In the distillation of a pure liquid, vapor from the boiling flask , rises and condenses until the apparatus in thermal equilibrium and the thermometer registers the which will remain constant as long as liquid and vapor we both present . Distillation of a mixture of two miscible liquids can be illustrated by the vapor liquid phase diagram in (Fig.4). The B.p of pure components A & B are T a & T b . The lower curve gives the B.p of various mixtures of A & B and the upper curve, the condensation temperature of mixture of gaseous A &B . These two lines do not coincide at given temp. (And press) and the composition of the liquid apron phases in equilibrium differ. If an equimolar mixture of liquids A & B (composition x 1 ) heated to its B.p (temp T i ) the vapors leaving the liquid will have the composition x 2 which is enriched in the lowering boiling component. If a sample of this vapor is remove the composition of the remaining liquid shifts to the right on the diagram i.e. the relative amount of B increases , and the axis has a higher B.p continued distillation from the mix. Provides distillation progressively enriched in B, but each reaction of it will contain both components. If the condensed vapor of composition x 2 , are equilibrated at temperature T 2 the a vapor will now have a composition x 3 which is even more in reached in the low boiling component A. If the equilibrate on can be repeated several times, it is possible to obtain final distillate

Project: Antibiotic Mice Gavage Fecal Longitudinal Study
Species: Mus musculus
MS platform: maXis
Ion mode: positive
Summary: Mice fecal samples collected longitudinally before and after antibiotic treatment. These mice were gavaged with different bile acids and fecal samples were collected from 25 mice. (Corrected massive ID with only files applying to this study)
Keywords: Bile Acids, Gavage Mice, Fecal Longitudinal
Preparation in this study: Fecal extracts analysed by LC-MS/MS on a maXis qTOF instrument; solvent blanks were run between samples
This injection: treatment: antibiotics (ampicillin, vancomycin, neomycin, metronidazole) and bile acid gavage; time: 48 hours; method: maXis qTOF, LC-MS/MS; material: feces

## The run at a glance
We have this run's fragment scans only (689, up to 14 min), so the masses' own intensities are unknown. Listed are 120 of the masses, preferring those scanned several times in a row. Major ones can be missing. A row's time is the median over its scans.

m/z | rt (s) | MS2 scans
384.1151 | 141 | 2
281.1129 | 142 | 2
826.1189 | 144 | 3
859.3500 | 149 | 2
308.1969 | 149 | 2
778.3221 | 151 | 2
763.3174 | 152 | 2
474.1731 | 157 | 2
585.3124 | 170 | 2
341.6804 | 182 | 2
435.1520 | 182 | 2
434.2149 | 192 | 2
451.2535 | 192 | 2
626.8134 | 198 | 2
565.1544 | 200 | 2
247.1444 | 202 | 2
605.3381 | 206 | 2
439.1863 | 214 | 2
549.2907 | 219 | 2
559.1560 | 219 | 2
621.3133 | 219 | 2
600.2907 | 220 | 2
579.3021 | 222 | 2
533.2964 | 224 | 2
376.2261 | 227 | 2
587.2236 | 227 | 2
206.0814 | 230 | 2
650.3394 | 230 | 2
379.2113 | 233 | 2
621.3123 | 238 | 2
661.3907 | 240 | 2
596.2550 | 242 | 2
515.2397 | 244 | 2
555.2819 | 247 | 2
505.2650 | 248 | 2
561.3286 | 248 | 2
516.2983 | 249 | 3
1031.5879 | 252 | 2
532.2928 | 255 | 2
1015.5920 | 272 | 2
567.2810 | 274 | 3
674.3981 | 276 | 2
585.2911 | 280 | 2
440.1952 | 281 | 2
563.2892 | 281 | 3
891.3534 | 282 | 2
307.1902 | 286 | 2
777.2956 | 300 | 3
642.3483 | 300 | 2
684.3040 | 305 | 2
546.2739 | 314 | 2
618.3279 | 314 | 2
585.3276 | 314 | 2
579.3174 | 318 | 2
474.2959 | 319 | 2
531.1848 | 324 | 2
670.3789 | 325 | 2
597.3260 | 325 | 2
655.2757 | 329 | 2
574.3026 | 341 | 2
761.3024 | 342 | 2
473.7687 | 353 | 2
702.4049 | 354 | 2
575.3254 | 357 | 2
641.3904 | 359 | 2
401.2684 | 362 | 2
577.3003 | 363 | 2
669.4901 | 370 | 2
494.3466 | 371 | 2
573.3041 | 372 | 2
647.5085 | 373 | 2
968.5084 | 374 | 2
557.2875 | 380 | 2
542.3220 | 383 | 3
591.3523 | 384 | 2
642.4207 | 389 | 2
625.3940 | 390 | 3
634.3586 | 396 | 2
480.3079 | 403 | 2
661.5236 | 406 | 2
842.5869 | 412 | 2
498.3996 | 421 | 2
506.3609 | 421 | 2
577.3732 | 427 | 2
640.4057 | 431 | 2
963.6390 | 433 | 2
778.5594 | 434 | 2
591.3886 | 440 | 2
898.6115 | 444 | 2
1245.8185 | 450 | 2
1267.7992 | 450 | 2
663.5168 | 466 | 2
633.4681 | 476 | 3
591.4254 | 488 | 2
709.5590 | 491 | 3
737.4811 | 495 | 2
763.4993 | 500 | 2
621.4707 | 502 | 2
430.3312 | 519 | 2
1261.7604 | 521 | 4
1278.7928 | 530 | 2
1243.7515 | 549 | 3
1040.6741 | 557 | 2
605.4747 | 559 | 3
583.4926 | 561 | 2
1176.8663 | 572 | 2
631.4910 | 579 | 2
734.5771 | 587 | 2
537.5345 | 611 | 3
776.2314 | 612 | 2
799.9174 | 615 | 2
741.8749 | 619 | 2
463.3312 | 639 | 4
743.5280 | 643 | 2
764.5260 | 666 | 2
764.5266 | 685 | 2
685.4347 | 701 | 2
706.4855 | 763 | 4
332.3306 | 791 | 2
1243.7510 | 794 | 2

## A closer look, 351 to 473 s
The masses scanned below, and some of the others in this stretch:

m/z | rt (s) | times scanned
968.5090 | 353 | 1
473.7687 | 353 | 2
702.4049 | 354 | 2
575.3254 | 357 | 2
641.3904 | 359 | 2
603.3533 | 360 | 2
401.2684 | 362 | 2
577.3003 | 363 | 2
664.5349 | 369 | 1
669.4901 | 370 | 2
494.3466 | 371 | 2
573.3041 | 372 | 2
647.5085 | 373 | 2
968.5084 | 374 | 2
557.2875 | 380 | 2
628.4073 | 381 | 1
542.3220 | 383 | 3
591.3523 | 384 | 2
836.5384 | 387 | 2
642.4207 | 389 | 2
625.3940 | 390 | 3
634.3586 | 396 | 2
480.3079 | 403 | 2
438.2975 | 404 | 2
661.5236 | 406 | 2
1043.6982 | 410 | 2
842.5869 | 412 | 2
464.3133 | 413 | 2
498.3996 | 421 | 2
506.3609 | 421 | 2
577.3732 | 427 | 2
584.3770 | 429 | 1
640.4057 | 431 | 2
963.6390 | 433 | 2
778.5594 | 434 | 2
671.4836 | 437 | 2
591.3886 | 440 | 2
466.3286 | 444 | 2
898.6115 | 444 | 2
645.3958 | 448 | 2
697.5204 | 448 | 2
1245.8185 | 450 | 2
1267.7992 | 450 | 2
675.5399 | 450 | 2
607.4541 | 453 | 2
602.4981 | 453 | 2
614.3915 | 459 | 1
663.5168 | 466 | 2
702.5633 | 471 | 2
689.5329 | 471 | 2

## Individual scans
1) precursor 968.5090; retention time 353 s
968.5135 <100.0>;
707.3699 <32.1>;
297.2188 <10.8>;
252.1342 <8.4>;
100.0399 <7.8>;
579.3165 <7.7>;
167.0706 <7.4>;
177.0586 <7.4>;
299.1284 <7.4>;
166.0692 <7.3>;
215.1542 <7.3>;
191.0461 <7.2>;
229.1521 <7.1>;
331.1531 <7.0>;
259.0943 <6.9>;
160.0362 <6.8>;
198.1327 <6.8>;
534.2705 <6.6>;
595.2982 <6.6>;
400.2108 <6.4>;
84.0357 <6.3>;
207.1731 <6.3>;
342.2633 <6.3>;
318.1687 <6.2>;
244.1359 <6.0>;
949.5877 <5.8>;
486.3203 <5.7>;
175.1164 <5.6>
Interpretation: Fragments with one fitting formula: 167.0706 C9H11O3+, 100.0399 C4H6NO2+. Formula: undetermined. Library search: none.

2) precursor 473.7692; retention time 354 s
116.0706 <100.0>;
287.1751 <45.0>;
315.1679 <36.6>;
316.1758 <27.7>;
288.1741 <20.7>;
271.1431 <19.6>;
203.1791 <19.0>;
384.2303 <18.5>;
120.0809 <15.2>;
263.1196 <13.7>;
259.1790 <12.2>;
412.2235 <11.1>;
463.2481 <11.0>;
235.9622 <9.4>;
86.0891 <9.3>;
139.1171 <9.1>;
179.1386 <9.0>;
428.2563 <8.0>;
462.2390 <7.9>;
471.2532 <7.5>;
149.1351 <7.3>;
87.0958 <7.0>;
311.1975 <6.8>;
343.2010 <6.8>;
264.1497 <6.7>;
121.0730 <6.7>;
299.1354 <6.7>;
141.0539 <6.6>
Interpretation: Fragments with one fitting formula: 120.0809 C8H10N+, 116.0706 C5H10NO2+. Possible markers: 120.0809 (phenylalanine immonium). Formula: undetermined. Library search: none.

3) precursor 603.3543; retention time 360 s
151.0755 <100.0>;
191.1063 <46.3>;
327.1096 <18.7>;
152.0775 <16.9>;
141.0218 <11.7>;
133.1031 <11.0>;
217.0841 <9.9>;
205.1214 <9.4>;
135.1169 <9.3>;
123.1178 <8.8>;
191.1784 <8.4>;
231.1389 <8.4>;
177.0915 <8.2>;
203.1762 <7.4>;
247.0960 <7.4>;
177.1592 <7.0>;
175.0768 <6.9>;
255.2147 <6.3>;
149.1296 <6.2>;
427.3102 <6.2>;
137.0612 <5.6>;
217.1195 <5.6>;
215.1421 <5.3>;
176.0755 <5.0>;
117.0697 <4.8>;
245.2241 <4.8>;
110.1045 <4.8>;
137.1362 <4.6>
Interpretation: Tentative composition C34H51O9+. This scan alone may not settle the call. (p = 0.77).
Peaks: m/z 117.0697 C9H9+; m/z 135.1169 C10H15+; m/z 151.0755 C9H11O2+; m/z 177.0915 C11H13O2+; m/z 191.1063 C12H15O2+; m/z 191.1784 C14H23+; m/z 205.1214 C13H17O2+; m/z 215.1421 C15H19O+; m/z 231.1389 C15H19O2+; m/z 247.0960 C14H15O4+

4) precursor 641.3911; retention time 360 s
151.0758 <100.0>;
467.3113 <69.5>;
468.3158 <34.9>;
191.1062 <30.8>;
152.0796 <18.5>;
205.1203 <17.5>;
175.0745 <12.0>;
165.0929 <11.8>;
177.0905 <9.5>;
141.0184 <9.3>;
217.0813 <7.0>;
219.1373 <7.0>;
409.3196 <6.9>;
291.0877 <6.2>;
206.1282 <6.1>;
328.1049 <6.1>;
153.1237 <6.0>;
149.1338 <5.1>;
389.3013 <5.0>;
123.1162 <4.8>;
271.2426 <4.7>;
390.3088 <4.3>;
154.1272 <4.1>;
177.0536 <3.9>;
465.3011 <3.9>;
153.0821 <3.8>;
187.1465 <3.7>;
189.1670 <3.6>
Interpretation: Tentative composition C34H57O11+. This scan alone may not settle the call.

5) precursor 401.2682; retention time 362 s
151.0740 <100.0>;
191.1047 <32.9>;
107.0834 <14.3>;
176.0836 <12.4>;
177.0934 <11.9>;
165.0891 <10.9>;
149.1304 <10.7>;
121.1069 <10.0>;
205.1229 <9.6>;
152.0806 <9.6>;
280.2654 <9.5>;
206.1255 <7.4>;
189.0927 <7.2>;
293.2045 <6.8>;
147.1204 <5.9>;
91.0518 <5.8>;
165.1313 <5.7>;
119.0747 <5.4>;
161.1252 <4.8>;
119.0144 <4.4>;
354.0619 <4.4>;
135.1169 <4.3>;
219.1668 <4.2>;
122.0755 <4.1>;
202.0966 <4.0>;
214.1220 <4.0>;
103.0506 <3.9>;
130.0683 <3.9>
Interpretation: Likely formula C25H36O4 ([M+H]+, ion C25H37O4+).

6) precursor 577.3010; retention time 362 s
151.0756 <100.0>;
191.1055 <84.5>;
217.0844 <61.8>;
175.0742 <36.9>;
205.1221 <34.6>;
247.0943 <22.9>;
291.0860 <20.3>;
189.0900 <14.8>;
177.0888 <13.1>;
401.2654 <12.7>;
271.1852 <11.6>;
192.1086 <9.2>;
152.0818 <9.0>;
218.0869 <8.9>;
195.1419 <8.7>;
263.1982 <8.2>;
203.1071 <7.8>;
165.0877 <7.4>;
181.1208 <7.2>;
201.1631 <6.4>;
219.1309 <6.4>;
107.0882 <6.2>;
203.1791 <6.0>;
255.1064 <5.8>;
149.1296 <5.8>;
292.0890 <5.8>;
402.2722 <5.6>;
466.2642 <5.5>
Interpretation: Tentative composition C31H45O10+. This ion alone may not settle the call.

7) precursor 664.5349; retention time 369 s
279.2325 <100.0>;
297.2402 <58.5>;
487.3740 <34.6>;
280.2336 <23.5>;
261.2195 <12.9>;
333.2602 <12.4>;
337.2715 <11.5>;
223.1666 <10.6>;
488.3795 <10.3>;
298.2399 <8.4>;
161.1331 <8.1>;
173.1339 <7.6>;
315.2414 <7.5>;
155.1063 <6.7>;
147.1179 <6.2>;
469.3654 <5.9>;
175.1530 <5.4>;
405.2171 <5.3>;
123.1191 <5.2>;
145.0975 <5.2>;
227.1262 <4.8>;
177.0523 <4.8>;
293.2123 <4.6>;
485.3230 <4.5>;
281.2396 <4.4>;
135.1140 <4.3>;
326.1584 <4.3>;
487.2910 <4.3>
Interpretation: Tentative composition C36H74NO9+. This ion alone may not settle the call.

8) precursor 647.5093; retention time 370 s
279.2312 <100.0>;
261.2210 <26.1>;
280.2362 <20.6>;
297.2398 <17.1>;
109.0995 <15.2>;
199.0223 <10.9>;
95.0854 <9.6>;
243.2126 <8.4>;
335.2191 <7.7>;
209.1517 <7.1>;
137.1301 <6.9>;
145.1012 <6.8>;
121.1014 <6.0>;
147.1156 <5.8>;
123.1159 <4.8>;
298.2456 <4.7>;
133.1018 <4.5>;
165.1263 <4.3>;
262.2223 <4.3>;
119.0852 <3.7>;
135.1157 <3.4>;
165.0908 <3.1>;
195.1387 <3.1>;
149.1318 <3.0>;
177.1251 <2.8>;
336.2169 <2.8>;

which is nearly pure A. This process, termed "Fractional Distillation", is accomplished by distilling through a column with a large surface area at which repeated exchange of molecules between liquid and a vapor phases occurs. The phase diagram in (Fig.4) is typical of a mixture of similar compounds which ideal or nearly ideal solution as defined by Raoult's law: xA + PB xB P total = P A + P B = P A
R R R R R R R R R R R R R

x: are the vapor pressure and mole fractions respectively of P, A & B. In a distillation at atmospheric pressure P total =760 mm
R R

Hg.

Figure (4) With mixture of dissimilar compounds, such as an alcohol and a hydrocarbon, association of one component occurs in the liquid, and the solution usually does not follow this relationship. At some composition, in this case here will be a minimum in the vapor liquid diagram (Fig.5) such system is called an